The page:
Lauren Gallant Cochran is a candidate for ordination in the Presbyterian Church (USA) under the care of the Boston Presbytery. She is a recent graduate of Harvard Divinity School and is currently serving as the Director of Christian Formation at Grace Episcopal Church in Madison, Wisconsin.

Tuesday, October 18, 2011

“Just Camp Here and Stay:” Dr. King and the Occupy Wall Street Movement

By Be Scofield 
Originally published 10/18/11 at Tikkun Daily

The developed industrial nations of the world cannot remain secure islands of prosperity in a seething sea of poverty. The storm is rising against the privileged minority of the earth, from which there is no shelter in isolation or armament. The storm will not abate until a just distribution of the fruits of the earth enables man everywhere to live in dignity and human decency. – Dr. King

In another moment of Great American Irony President Obama inaugurated the Dr. King memorial this week in Washington D.C. He not only invoked the legacy of King but he also spoke favorably of the Occupy Wall Street movement and said King would support it. Yes, of course, King would back the cause. However, despite winning a Nobel Peace Prize, Obama hasn’t shown any willingness to address King’s triple evils of “war, economic exploitation and racism.” These also happen to be similar concerns for many in the Occupy Wall Street movement. Obama should, however, be careful about who and what he praises because the Occupy movement is expanding and Dr. King’s final campaign was going to bring the revolution close to home. He said, “We’ve got to camp in – put our tents in front of the White House…America will have many many days, but they will be full of trouble. There will be no rest, there will be no tranquility in this country until the nation comes to terms with our problem.”

On Dr. King’s birthday, Jan. 15th 1968 – which was sadly to be his last – he was organizing with a multi-racial coalition of Native Americans, Chicanos, Appalachian whites and urban black people to start an encampment in Washington D.C. that would be a massive “nonviolent army” which would “cripple the operation of an oppressive society.” By 1968, King’s earlier emphasis on civil rights had evolved into a revolutionary stance against capitalism, the Vietnam War, U.S. Imperialism and poverty. Leading tens of thousands of poor people, activists, clergy and concerned citizens to camp in D.C. was a “kind of last, desperate demand for the nation to respond to nonviolence.” He even suggested to his staff that after a few days they could call in the peace movements and “try and close down the Pentagon.” King meant business. The encampment would have to be “as dramatic, as dislocative, as attention-getting as the riots without destroying life or property.” He talked about clogging the roads, shutting down bridges and making the “city not function anymore.” The country that he loved so much had strayed so far from its ideals that he said, “We’ve got to go for broke this time…they aren’t going to run me out of Washington.”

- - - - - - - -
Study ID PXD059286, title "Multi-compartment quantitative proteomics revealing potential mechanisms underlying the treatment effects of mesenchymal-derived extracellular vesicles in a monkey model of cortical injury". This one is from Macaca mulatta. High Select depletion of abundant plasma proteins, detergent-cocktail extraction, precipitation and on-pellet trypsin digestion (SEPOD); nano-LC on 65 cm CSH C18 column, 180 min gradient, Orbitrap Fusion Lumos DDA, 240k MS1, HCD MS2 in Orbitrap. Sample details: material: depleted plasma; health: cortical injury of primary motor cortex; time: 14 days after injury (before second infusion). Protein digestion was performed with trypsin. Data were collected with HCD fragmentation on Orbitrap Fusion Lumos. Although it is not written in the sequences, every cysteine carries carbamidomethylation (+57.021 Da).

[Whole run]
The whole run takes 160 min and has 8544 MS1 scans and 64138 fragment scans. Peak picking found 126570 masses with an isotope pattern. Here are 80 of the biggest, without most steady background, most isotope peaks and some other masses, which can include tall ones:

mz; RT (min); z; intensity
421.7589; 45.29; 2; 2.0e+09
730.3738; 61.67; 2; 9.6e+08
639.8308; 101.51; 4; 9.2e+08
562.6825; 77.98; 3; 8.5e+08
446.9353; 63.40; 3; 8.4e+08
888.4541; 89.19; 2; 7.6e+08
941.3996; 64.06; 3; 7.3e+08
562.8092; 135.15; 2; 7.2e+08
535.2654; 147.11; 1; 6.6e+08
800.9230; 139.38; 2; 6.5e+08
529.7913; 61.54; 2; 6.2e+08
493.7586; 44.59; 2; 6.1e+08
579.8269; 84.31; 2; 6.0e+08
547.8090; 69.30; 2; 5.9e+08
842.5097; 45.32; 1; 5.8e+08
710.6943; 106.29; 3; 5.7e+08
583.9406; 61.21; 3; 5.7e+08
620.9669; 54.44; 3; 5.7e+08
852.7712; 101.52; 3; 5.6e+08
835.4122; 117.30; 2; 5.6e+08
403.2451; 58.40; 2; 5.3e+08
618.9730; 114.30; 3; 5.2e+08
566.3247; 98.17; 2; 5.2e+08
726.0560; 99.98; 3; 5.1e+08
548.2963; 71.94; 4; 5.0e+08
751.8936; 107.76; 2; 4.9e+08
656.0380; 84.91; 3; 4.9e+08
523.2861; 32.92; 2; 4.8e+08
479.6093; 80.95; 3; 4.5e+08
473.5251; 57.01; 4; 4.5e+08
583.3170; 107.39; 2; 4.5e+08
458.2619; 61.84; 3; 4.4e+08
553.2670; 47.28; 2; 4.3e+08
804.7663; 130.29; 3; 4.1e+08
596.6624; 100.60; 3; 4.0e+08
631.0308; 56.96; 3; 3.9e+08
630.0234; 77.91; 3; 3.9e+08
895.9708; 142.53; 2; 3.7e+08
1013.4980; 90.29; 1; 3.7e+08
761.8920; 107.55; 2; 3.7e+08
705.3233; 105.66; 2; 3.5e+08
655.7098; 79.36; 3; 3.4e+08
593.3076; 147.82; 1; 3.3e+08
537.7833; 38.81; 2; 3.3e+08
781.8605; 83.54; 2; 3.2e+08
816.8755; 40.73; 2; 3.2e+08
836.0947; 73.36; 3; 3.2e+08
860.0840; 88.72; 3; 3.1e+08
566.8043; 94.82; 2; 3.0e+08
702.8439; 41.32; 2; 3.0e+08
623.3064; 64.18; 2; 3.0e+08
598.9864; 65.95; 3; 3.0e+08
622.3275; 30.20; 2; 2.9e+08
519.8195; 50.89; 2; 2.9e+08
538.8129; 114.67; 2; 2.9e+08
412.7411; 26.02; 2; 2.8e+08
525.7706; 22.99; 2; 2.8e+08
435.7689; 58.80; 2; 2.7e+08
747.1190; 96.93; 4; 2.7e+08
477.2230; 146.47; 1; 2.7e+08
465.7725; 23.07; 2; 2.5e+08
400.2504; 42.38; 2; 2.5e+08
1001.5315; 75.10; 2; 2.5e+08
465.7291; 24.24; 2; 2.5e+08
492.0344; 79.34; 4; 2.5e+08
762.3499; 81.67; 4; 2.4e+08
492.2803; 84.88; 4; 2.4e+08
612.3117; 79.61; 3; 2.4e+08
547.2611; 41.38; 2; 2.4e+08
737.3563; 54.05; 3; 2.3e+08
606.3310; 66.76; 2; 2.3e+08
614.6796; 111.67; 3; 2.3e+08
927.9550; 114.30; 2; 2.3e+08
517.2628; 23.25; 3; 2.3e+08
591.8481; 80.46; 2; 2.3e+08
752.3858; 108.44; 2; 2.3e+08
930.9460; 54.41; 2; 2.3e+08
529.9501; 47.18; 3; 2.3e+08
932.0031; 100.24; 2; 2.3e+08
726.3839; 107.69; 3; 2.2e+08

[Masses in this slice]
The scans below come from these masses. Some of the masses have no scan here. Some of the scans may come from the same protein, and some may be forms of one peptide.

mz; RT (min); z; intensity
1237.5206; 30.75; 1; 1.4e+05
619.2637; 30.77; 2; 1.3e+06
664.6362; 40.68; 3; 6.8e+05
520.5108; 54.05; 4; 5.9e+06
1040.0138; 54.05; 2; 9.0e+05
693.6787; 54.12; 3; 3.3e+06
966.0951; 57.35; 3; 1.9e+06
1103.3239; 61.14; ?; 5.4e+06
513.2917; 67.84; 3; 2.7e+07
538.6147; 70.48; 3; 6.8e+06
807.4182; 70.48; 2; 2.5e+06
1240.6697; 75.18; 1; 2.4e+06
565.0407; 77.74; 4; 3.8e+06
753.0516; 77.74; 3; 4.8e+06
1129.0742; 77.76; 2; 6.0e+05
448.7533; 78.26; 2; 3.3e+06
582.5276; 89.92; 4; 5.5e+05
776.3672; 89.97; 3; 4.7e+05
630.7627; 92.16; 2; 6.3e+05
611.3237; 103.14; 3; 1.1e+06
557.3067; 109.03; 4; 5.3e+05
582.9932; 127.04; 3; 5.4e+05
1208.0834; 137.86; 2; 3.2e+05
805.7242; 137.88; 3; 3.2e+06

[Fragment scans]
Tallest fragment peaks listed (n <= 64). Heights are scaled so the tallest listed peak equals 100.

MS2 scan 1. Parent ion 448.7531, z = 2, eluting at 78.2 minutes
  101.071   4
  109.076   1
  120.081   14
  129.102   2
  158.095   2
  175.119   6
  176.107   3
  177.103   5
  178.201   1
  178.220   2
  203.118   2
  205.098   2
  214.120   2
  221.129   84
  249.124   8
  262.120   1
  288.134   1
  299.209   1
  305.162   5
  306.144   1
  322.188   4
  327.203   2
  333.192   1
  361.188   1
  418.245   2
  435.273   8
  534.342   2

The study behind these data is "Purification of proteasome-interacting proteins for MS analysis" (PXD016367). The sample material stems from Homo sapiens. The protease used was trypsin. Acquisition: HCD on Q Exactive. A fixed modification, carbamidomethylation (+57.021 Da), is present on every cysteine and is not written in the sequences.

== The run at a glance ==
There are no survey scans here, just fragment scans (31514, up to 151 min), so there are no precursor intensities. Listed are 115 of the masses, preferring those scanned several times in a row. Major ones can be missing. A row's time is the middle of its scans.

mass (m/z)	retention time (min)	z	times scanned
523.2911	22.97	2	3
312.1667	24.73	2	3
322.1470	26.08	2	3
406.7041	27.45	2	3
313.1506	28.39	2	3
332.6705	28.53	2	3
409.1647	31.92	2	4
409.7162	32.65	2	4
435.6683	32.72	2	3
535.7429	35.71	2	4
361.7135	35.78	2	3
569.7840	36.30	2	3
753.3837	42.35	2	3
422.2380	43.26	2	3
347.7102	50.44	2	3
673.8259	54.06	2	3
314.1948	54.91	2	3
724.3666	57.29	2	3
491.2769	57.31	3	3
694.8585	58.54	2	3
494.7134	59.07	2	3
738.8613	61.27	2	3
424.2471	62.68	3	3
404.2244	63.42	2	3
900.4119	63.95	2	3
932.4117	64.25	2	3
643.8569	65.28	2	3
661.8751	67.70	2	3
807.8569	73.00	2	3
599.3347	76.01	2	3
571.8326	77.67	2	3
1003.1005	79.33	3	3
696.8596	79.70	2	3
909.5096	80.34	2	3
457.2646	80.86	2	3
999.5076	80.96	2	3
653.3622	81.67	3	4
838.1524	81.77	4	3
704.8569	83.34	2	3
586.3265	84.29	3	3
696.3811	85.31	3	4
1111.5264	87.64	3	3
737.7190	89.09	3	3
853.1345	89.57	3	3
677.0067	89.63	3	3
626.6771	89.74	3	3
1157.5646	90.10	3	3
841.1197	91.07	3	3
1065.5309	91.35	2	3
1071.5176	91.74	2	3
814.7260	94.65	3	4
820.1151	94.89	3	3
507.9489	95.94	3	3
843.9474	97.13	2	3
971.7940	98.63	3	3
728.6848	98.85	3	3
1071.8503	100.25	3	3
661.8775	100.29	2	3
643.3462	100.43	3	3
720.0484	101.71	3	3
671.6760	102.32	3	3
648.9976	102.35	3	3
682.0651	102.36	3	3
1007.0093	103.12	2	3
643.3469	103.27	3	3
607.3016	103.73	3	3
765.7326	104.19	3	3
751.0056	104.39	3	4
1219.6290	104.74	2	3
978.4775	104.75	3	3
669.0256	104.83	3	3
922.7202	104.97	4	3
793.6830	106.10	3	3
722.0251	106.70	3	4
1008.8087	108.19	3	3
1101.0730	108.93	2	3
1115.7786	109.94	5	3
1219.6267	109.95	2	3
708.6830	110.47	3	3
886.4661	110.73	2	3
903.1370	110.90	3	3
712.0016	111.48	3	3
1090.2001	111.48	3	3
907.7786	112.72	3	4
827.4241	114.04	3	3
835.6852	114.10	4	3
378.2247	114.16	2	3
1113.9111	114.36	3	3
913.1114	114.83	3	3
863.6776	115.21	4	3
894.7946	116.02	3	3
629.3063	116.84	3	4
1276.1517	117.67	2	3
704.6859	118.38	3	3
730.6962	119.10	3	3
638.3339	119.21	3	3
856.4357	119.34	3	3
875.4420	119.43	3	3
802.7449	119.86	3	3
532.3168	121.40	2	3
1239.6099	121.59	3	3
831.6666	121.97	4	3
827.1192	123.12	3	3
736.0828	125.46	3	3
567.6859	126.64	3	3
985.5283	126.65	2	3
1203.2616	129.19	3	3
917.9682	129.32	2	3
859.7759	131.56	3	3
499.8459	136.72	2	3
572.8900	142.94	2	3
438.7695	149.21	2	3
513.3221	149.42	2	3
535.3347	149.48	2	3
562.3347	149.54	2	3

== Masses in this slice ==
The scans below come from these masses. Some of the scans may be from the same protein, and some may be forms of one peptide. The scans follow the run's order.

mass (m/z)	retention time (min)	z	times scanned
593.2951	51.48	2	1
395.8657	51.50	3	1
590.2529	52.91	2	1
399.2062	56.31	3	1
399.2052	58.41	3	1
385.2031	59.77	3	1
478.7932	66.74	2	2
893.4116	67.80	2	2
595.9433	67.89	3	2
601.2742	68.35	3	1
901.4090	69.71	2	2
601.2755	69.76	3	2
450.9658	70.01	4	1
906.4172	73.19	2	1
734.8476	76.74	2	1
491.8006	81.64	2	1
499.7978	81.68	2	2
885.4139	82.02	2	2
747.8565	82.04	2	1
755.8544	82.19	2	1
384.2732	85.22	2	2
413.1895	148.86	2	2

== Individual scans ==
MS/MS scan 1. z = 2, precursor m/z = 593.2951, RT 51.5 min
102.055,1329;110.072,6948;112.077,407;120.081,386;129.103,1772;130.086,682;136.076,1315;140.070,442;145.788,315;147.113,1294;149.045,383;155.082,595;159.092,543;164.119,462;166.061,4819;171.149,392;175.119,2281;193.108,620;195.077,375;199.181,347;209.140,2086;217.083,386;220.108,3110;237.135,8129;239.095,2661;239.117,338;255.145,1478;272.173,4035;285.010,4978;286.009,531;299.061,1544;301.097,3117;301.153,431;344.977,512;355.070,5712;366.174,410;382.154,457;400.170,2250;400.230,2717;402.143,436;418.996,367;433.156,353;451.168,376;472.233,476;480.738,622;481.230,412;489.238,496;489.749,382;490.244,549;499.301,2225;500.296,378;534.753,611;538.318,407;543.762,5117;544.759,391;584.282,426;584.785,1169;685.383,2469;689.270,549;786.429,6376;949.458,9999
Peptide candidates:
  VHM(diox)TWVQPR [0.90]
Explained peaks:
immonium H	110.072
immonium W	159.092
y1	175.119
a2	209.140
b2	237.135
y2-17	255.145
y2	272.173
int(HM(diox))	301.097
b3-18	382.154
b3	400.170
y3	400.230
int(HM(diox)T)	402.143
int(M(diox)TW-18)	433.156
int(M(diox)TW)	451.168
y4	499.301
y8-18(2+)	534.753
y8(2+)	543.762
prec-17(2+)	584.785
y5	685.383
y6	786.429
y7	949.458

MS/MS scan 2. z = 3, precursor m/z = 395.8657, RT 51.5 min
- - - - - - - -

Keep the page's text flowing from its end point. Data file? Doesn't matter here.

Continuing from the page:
It’s clear that King’s concerns resonate with Occupy Wall Streets (OWS) protests against corporate greed, unending wars, dangerous foreign policy and a broken political system. He called for a “radical redistribution of economic, social and political power.” King had courageously spoken out against the U.S. for engaging in a war that “seeks to turn the clock of history back and perpetuate white colonialism,” at a time when 70% of the country still supported the war. Involvement in Vietnam and U.S. meddling in Latin America was diverting desperately needed funds for jobs, housing and the combating of poverty. Of course King saw the war in light of a much larger problem, “Something is wrong with capitalism as it now stands in the United States.” He spoke highly of Sweden’s socialistic economy and argued that America should move towards a form of democratic socialism. Frustrated with the governments unwillingness to address poverty in the urban ghettos and angry with whites for failing to see the riots in context of oppression and racism King began condemning the “vicious class systems” in America. On some level King was asking a simple question, “What is a more basic issue than jobs and incomes?” Yet he knew that capitalism, war and racism were all tied together, which made this question a rather difficult one to solve. King, however, wasn’t prepared to wait for an answer: